A native son of Chicago, John W. Fountain is an award-winning journalist, professor and author of the memoir, True Vine: A Young Black Man’s Journey of Faith Hope and Clarity (Public Affairs, 2003), paperback March 2005.
Fountain is currently a professor of journalism at Roosevelt University in Chicago. In a journalism career that has spanned 20 years, Fountain has been a reporter at some of the top newspapers
in this country. From 2000 to 2003, he was a national correspondent for The New York Times. Based in Chicago, Fountain covered a 12-state region. He also has been a staff writer at the Washington Post and the Chicago Tribune. He has written for the Wall Street Journal, Chicago Sun-Times, Modesto Bee, Pioneer Press Newspapers in suburban Chicago and the Champaign News-Gazette.
He was formerly a tenured full professor at his alma mater, the University of Illinois at Urbana-Champaign, and visiting scholar at the Medill School of Journalism at Northwestern University in Evanston. In addition to working as a national correspondent, Fountain has been a crime and courts reporter as well as a general assignment reporter and features writer.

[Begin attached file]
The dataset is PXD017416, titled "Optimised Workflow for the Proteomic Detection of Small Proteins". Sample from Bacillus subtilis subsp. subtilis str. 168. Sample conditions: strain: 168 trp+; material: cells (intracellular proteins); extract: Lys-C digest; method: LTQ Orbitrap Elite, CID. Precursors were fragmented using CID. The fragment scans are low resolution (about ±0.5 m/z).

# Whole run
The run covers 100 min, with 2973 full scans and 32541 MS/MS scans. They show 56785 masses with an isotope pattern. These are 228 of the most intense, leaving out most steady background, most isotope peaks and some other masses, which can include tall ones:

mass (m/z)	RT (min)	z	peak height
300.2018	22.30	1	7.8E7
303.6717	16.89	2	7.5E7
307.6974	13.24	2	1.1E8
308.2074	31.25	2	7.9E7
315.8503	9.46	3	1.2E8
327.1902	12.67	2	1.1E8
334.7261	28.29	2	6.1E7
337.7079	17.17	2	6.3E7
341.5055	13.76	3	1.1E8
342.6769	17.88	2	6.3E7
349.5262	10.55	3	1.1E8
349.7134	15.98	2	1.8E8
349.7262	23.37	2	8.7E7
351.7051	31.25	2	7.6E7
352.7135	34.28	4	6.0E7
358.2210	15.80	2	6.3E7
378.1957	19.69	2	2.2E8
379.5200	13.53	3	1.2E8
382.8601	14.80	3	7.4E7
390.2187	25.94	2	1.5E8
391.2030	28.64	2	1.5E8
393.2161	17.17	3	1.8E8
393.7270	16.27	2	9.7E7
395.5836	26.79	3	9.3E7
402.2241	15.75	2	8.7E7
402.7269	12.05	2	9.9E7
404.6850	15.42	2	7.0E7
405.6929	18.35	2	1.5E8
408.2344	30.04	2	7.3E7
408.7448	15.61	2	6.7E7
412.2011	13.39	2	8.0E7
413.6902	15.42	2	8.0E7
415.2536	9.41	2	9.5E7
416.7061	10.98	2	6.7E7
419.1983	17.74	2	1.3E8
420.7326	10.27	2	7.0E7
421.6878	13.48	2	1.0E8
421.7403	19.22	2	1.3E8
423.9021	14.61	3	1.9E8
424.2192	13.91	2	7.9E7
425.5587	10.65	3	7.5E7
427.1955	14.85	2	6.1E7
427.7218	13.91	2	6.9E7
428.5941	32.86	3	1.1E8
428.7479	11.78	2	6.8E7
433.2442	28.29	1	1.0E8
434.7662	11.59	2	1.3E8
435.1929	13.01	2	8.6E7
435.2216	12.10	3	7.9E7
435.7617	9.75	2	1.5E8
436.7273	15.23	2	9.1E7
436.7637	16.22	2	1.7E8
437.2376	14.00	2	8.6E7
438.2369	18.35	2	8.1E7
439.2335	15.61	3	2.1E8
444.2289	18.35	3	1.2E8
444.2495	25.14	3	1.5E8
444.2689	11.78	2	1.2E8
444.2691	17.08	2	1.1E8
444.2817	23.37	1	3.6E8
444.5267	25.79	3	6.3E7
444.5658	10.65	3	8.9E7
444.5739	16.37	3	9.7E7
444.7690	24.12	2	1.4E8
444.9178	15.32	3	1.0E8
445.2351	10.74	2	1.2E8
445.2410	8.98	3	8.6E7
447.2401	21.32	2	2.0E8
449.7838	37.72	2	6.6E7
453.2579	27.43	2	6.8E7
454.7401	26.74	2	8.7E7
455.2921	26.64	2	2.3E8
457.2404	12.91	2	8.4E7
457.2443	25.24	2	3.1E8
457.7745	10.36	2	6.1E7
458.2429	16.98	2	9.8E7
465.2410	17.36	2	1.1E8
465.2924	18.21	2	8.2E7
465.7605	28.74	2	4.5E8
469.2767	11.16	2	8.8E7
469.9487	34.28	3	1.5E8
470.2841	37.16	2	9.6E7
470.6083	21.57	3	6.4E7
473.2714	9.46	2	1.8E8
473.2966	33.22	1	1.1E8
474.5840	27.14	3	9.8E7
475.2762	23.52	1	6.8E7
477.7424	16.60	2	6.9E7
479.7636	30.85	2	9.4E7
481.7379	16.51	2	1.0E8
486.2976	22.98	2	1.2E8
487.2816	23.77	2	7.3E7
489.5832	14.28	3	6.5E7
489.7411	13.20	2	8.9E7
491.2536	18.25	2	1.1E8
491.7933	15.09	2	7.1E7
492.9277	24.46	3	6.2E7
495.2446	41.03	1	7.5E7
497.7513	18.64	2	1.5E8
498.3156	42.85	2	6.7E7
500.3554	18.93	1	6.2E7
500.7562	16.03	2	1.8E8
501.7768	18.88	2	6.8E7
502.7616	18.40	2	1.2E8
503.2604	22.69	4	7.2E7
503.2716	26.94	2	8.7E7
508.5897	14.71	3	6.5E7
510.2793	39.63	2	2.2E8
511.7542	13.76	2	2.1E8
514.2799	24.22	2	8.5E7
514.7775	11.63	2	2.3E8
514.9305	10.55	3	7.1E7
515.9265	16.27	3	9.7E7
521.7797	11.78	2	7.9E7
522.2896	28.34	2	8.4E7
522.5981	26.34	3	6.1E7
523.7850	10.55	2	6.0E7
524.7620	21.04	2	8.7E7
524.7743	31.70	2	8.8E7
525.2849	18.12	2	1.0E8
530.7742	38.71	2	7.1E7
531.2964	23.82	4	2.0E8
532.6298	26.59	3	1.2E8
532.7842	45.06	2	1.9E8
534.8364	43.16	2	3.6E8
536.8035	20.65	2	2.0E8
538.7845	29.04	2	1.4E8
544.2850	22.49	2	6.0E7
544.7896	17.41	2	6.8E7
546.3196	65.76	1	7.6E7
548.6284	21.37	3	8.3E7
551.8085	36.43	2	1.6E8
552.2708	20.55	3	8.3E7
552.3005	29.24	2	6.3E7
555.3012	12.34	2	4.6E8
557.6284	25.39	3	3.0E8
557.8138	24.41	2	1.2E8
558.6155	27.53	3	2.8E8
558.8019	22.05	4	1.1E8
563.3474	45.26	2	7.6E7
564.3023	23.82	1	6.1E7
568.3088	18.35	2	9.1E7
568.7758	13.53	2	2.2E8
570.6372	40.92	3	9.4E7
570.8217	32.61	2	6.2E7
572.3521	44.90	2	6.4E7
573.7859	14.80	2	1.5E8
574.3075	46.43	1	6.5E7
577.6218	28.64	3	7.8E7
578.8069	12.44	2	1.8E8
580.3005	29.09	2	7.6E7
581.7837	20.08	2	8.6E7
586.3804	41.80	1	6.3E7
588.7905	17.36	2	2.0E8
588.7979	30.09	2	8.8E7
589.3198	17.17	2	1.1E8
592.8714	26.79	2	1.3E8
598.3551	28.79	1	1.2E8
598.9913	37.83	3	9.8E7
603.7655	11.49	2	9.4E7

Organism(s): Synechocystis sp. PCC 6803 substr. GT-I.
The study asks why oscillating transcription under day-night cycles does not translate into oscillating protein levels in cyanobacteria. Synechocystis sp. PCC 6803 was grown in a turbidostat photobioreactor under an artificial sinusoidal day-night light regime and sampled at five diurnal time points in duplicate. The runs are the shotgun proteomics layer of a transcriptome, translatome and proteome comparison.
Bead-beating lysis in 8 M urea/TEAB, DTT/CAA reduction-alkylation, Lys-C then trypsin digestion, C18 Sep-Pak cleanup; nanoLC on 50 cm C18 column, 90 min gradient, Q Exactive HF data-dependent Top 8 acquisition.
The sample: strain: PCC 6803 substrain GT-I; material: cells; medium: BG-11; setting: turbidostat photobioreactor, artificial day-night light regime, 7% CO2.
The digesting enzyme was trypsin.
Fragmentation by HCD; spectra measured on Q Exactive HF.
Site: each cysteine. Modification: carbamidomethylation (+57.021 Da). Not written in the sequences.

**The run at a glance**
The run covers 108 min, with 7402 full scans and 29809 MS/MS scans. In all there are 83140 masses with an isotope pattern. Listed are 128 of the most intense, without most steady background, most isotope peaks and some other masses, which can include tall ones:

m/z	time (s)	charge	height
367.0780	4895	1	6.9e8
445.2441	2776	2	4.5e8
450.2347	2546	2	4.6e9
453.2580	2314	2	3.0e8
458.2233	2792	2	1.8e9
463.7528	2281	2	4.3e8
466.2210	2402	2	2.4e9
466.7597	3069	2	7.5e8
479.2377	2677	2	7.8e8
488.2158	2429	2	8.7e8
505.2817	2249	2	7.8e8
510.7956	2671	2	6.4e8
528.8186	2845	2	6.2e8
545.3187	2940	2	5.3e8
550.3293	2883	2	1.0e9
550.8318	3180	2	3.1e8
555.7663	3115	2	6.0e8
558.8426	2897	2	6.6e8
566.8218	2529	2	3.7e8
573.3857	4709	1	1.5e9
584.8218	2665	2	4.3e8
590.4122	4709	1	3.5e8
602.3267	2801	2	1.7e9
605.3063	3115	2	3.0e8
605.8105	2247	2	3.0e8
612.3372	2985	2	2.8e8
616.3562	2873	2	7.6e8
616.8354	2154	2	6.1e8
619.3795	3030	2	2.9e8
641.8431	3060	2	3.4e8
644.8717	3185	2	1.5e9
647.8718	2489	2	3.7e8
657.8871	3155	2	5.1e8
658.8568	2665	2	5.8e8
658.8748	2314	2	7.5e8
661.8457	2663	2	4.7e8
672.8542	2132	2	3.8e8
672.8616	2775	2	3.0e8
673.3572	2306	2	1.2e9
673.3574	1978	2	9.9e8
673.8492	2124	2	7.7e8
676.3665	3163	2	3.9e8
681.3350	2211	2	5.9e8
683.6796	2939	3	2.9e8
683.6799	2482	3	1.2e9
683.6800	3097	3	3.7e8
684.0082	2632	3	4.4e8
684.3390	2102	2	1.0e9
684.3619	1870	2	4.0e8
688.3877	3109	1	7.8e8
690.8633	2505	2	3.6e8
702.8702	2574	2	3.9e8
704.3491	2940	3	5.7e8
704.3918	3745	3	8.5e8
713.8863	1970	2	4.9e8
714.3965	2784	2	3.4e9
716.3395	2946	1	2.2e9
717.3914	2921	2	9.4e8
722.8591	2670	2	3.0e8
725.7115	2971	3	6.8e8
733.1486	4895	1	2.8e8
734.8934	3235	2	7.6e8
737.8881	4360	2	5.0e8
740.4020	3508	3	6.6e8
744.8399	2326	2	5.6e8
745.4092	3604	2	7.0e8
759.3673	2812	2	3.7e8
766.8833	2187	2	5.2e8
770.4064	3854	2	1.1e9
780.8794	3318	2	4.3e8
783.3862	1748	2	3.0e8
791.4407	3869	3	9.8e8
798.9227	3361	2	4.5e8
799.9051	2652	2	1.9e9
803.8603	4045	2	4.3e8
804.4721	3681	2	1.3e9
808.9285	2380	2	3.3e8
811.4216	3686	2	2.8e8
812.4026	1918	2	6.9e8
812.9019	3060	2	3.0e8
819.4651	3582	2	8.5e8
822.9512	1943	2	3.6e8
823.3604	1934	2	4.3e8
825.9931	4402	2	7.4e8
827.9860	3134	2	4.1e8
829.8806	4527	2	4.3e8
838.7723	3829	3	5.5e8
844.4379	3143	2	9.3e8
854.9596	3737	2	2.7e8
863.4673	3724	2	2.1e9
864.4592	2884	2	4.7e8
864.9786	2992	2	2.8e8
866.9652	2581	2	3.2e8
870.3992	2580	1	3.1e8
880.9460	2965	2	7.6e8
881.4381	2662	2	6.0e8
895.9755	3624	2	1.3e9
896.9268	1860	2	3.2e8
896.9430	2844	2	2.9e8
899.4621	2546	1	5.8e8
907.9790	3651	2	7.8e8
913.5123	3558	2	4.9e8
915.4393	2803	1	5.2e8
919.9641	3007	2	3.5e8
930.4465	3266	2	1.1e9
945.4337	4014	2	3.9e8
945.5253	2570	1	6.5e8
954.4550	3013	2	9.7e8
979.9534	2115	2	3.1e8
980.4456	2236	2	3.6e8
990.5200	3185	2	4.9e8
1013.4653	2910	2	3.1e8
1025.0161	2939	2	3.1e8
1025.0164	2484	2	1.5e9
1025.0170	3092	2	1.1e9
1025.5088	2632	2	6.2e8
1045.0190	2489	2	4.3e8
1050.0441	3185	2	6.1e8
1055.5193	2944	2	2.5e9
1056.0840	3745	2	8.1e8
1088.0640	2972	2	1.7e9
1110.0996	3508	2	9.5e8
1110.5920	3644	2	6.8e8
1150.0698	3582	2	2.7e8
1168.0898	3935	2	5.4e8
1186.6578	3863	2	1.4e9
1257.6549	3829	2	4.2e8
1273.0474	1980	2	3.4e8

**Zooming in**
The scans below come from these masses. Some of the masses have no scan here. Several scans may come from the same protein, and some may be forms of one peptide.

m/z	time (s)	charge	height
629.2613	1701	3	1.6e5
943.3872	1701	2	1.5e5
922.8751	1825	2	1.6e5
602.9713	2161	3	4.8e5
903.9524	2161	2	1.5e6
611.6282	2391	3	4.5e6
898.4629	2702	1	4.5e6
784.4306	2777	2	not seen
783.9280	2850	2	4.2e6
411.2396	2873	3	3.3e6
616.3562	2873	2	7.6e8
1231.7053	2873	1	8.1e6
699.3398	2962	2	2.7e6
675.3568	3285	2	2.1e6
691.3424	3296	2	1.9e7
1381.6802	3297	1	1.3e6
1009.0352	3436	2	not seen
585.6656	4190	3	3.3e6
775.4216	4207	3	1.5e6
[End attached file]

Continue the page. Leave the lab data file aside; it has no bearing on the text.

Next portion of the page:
Fountain grew up on some of the meanest streets in Chicago, where drugs, crime, decay, and broken homes consigned so many black children to a life of despair and self-destruction. A father at seventeen, a college dropout at nineteen, a welfare case soon after, Fountain was on the verge of giving up all hope. One thing saved him—his faith, his own true vine.
True Vine is his remarkable story—of his childhood in a neighborhood heading south; of his strong-willed grandparents, who founded a church (called True Vine) that sought to bring the word of God to their neighbors; of his mother, herself a teenage parent, whose truncated dreams help nurture bigger dreams in him; of his friends and cousins, whose youthful exuberance was extinguished by the burdens they faced; and of his religious awakening that gave him the determination to rebuild his life.
He is at work on his second book, “Dear Dad: Reflections on Fatherhood”— a project spawned by an essay he wrote for National Public Radio’ “This I Believe” book—featuring Fountain’s own writings on the issue of “fatherlessness” and also featuring a compilation of essays from noted journalists and writers around the country. Fountain also is at work on two other book projects, “No Place for Me: A Letter to the Church at America” and “A Mighty Burning Fire,” a book of essays.